Artist turned environmentalist makes HP home

Painter Chapman Kelley now calls Hyde Park his home after living in Dallas for the past nine years. His roots in Chicago go deeper than his successful art career, and he has returned to get back to the “nature” of things in finishing what he started years ago.

Kelley’s house overflows with his work; there isn’t enough wall space for the multitude of pieces he has created. However, Kelley’s greatest life work is not on a canvas, but has been his passion for the environment, which culminated in 1984 in his famous “Wildflower Works” in Chicago’s Grant Park.

Kelley’s “Wildflower Works” brought beautiful color and vibrant life to Grant Park during its 20 year run, all using native plants to the area.

“It made everything really showy and blazing in color…it was like a real life painting,” Kelley said.

The project took over 1.5 acres of Grant Park and transformed the area into public artwork. Volunteers and Kelley himself maintained the landscape, and no chemical fertilizers or insecticides were ever used on the plants.

In “Wildflower Works,” Kelley soon discovered the importance and benefits that native plants bring to its surrounding environment. He said that his project saved the Chicago Park District an estimated $6.6 million over the years it thrived in the park.

Flowering plants that are native to the area include the Rough Blazing Star, the New England Aster, the Black-Eyed Susan, the Prairie Violet and the Wild Petunia. These plants offer benefits to insects and birds and are rain garden plants, which help prevent pollutants from entering storm drains and nearby waters.

Now, Kelley is concerned with informing the public on the benefits of native plants and educating on how to maintain the plants that are essential to an urban ecosystem.

“It’s a whole different way of growing things,” he said. “You have to learn how to prevent and get rid of non-native plants and learn how to keep up the native plants.”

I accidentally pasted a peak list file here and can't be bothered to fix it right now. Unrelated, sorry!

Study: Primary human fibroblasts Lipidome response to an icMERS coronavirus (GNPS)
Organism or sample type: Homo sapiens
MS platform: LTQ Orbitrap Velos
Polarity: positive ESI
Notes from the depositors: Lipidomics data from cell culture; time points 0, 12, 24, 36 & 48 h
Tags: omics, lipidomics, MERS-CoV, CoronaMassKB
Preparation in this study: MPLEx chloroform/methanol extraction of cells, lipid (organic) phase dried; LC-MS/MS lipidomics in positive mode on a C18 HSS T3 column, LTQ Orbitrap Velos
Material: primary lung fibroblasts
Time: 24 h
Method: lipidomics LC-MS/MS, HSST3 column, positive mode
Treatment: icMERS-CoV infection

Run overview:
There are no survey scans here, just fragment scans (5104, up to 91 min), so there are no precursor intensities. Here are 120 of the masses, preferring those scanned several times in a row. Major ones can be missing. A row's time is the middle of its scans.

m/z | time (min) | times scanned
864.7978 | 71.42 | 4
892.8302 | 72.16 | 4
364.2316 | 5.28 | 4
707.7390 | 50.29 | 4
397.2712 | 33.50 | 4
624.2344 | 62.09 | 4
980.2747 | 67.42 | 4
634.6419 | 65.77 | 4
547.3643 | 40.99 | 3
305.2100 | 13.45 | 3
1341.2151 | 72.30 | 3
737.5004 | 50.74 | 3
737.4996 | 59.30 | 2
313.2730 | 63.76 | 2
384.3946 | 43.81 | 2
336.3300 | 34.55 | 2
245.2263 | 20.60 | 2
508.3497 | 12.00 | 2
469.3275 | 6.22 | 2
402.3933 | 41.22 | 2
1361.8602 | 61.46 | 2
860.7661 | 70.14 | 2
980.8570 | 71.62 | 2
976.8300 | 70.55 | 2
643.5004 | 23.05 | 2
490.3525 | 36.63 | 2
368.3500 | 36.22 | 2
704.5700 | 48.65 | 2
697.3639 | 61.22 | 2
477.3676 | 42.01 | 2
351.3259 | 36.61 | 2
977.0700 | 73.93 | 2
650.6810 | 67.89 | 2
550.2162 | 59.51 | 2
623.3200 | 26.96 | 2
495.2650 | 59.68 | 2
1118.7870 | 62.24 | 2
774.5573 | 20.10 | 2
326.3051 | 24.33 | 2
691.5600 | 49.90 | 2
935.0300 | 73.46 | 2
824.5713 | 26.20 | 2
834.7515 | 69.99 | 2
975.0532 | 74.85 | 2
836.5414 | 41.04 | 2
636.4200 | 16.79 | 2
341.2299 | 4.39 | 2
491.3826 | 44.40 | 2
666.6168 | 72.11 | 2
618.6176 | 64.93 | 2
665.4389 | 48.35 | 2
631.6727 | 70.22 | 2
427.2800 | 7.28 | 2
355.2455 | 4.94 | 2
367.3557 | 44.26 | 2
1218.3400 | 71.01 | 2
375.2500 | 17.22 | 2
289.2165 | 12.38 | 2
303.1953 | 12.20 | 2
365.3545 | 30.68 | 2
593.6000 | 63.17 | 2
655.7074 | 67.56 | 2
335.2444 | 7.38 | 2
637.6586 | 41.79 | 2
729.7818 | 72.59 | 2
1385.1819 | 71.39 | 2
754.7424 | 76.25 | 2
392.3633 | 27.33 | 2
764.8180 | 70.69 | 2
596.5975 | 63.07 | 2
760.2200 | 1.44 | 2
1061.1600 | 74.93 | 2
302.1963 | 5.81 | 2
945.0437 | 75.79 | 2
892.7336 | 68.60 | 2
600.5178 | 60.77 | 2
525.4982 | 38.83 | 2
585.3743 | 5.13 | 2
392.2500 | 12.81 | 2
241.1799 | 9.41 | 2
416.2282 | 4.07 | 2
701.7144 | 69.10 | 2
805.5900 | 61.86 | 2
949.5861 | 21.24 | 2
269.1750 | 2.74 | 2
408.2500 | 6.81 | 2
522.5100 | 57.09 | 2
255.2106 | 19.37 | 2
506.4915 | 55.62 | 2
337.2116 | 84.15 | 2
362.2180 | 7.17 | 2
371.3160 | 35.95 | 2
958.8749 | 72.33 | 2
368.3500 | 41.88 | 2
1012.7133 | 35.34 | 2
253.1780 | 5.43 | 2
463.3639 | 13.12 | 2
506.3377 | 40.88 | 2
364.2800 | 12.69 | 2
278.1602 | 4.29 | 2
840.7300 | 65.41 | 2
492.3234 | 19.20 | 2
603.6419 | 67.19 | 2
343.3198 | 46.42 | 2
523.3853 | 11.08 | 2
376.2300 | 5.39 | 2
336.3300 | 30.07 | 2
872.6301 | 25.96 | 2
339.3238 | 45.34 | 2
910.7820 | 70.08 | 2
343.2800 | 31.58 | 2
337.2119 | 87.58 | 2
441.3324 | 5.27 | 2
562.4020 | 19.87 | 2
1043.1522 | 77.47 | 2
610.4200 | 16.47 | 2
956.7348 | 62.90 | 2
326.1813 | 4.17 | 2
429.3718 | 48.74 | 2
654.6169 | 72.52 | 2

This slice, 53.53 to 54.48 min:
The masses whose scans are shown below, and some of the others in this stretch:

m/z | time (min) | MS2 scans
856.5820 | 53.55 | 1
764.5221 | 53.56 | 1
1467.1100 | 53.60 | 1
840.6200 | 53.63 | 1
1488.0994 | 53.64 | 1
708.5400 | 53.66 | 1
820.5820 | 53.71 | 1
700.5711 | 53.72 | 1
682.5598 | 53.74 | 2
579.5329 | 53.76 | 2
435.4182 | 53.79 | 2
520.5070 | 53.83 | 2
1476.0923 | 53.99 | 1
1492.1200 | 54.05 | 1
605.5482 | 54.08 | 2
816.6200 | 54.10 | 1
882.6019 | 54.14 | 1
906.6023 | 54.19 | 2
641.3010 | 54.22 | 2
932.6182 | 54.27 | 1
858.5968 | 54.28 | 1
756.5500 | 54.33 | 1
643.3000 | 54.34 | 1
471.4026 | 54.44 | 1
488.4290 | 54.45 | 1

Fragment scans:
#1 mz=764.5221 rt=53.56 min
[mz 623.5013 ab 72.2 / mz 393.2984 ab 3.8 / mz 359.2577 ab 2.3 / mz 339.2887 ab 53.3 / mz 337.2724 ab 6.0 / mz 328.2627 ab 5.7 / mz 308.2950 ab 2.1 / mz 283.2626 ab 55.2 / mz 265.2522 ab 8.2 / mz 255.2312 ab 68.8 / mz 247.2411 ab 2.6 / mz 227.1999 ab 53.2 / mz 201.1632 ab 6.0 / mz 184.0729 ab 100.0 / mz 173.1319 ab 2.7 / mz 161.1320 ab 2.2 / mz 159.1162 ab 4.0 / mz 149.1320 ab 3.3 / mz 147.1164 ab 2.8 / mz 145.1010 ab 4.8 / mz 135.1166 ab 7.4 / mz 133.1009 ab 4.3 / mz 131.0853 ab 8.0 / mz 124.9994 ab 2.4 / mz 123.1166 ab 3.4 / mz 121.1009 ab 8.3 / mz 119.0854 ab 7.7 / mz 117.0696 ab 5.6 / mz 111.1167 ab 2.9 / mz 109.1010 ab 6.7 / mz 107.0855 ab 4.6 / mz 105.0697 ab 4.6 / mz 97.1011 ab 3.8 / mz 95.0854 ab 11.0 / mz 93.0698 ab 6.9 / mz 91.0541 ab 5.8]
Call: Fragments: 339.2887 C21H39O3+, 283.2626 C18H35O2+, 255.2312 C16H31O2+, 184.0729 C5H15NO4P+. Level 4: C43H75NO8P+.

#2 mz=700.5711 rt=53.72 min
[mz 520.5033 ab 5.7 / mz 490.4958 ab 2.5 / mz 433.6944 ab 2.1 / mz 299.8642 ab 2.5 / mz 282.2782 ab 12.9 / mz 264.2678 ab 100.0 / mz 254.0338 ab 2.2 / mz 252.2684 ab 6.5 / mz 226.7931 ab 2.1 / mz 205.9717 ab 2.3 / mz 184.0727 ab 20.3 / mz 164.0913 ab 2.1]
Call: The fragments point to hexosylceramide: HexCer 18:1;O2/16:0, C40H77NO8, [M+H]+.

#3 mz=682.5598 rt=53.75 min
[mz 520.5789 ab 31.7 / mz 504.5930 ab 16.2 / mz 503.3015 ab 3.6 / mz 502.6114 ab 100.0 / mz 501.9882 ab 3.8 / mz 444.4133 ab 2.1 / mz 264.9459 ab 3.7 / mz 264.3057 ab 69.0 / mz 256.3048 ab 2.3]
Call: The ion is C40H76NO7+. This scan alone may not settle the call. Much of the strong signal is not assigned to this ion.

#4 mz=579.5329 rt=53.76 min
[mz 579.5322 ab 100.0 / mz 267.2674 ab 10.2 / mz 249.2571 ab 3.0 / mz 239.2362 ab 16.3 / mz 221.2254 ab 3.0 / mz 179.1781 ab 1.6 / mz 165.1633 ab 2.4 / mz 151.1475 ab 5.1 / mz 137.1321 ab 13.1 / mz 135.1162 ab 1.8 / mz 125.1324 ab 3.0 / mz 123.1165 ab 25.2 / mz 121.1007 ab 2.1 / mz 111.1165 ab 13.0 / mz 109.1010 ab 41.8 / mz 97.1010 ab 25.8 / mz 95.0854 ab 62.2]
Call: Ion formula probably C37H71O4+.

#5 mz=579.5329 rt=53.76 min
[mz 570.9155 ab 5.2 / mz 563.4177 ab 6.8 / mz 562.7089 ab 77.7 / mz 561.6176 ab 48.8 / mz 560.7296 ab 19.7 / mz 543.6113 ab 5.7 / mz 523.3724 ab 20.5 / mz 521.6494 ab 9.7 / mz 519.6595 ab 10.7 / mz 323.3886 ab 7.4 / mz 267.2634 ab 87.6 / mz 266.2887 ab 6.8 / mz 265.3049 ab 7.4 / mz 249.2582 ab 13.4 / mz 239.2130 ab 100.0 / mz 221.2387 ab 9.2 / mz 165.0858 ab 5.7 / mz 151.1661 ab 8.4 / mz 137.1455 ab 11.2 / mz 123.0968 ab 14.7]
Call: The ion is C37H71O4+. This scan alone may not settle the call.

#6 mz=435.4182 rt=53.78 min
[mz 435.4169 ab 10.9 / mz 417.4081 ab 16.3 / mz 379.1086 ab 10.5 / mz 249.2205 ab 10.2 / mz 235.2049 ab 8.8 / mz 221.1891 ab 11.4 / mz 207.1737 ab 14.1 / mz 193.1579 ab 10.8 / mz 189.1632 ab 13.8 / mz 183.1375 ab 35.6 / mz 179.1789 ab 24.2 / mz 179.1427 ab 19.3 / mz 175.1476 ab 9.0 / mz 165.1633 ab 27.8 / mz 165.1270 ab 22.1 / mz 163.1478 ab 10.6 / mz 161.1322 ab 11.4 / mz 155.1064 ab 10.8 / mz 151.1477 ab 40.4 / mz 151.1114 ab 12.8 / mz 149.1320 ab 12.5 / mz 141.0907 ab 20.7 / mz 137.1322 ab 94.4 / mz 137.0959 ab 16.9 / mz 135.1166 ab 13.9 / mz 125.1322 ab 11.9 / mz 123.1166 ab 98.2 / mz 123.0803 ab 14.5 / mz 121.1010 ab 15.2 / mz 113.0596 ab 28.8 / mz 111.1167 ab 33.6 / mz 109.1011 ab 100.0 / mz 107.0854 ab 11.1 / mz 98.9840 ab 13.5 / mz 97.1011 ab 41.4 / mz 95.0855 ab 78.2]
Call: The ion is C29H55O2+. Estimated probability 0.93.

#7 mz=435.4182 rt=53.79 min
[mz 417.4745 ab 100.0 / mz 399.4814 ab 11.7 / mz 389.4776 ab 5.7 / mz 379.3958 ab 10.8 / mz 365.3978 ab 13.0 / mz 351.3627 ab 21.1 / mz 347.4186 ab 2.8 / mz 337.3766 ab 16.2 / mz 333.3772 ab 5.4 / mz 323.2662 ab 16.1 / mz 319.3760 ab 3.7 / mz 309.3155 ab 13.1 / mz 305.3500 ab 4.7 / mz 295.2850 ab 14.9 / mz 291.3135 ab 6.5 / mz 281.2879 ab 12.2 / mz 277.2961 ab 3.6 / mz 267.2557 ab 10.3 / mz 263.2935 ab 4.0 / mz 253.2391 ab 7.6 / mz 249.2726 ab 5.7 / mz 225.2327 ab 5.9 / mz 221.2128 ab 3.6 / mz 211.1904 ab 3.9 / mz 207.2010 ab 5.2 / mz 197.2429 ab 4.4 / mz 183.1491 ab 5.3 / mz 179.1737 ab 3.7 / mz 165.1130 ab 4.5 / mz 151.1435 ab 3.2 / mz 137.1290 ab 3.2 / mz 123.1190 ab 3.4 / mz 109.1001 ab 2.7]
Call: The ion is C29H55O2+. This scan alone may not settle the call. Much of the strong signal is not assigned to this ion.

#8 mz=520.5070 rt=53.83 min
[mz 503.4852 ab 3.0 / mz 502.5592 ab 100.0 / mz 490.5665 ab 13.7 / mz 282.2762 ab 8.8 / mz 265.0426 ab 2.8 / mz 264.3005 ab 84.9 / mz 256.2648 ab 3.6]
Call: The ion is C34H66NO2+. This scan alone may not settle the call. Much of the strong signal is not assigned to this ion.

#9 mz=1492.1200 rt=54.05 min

Late last year, Kelley formed the non-profit education organization, Wildflower Works Foundation. Through the foundation, he has been able to form a group of people as passionate as him about the environmentalist movement and the native plants cause he has pushed for since the ‘70s.

Every Sunday afternoon, Kelley holds what he refers to as a “salon” at his Kenwood home, where a diverse mix of people meet to discuss ways to carry out the Wildflower Works Foundation’s goals.

One of the goals is to incorporate wildflowers and native plants in future developments in Chicago. In all three concepts for the Obama Presidential Library, native plants are included as part of the plans.

Kelley hopes to have scientists back the foundation with research to help educate and create change in what he hopes to turn into a progressive movement of environmentalism.

Despite his renowned success in the art world, this foundation has become Kelley’s best masterpiece, and he has no regrets.

“My whole life has been serendipity,” he said. “Some things are more gratifying than just getting rich.”


[Via: Hyde Park Herald]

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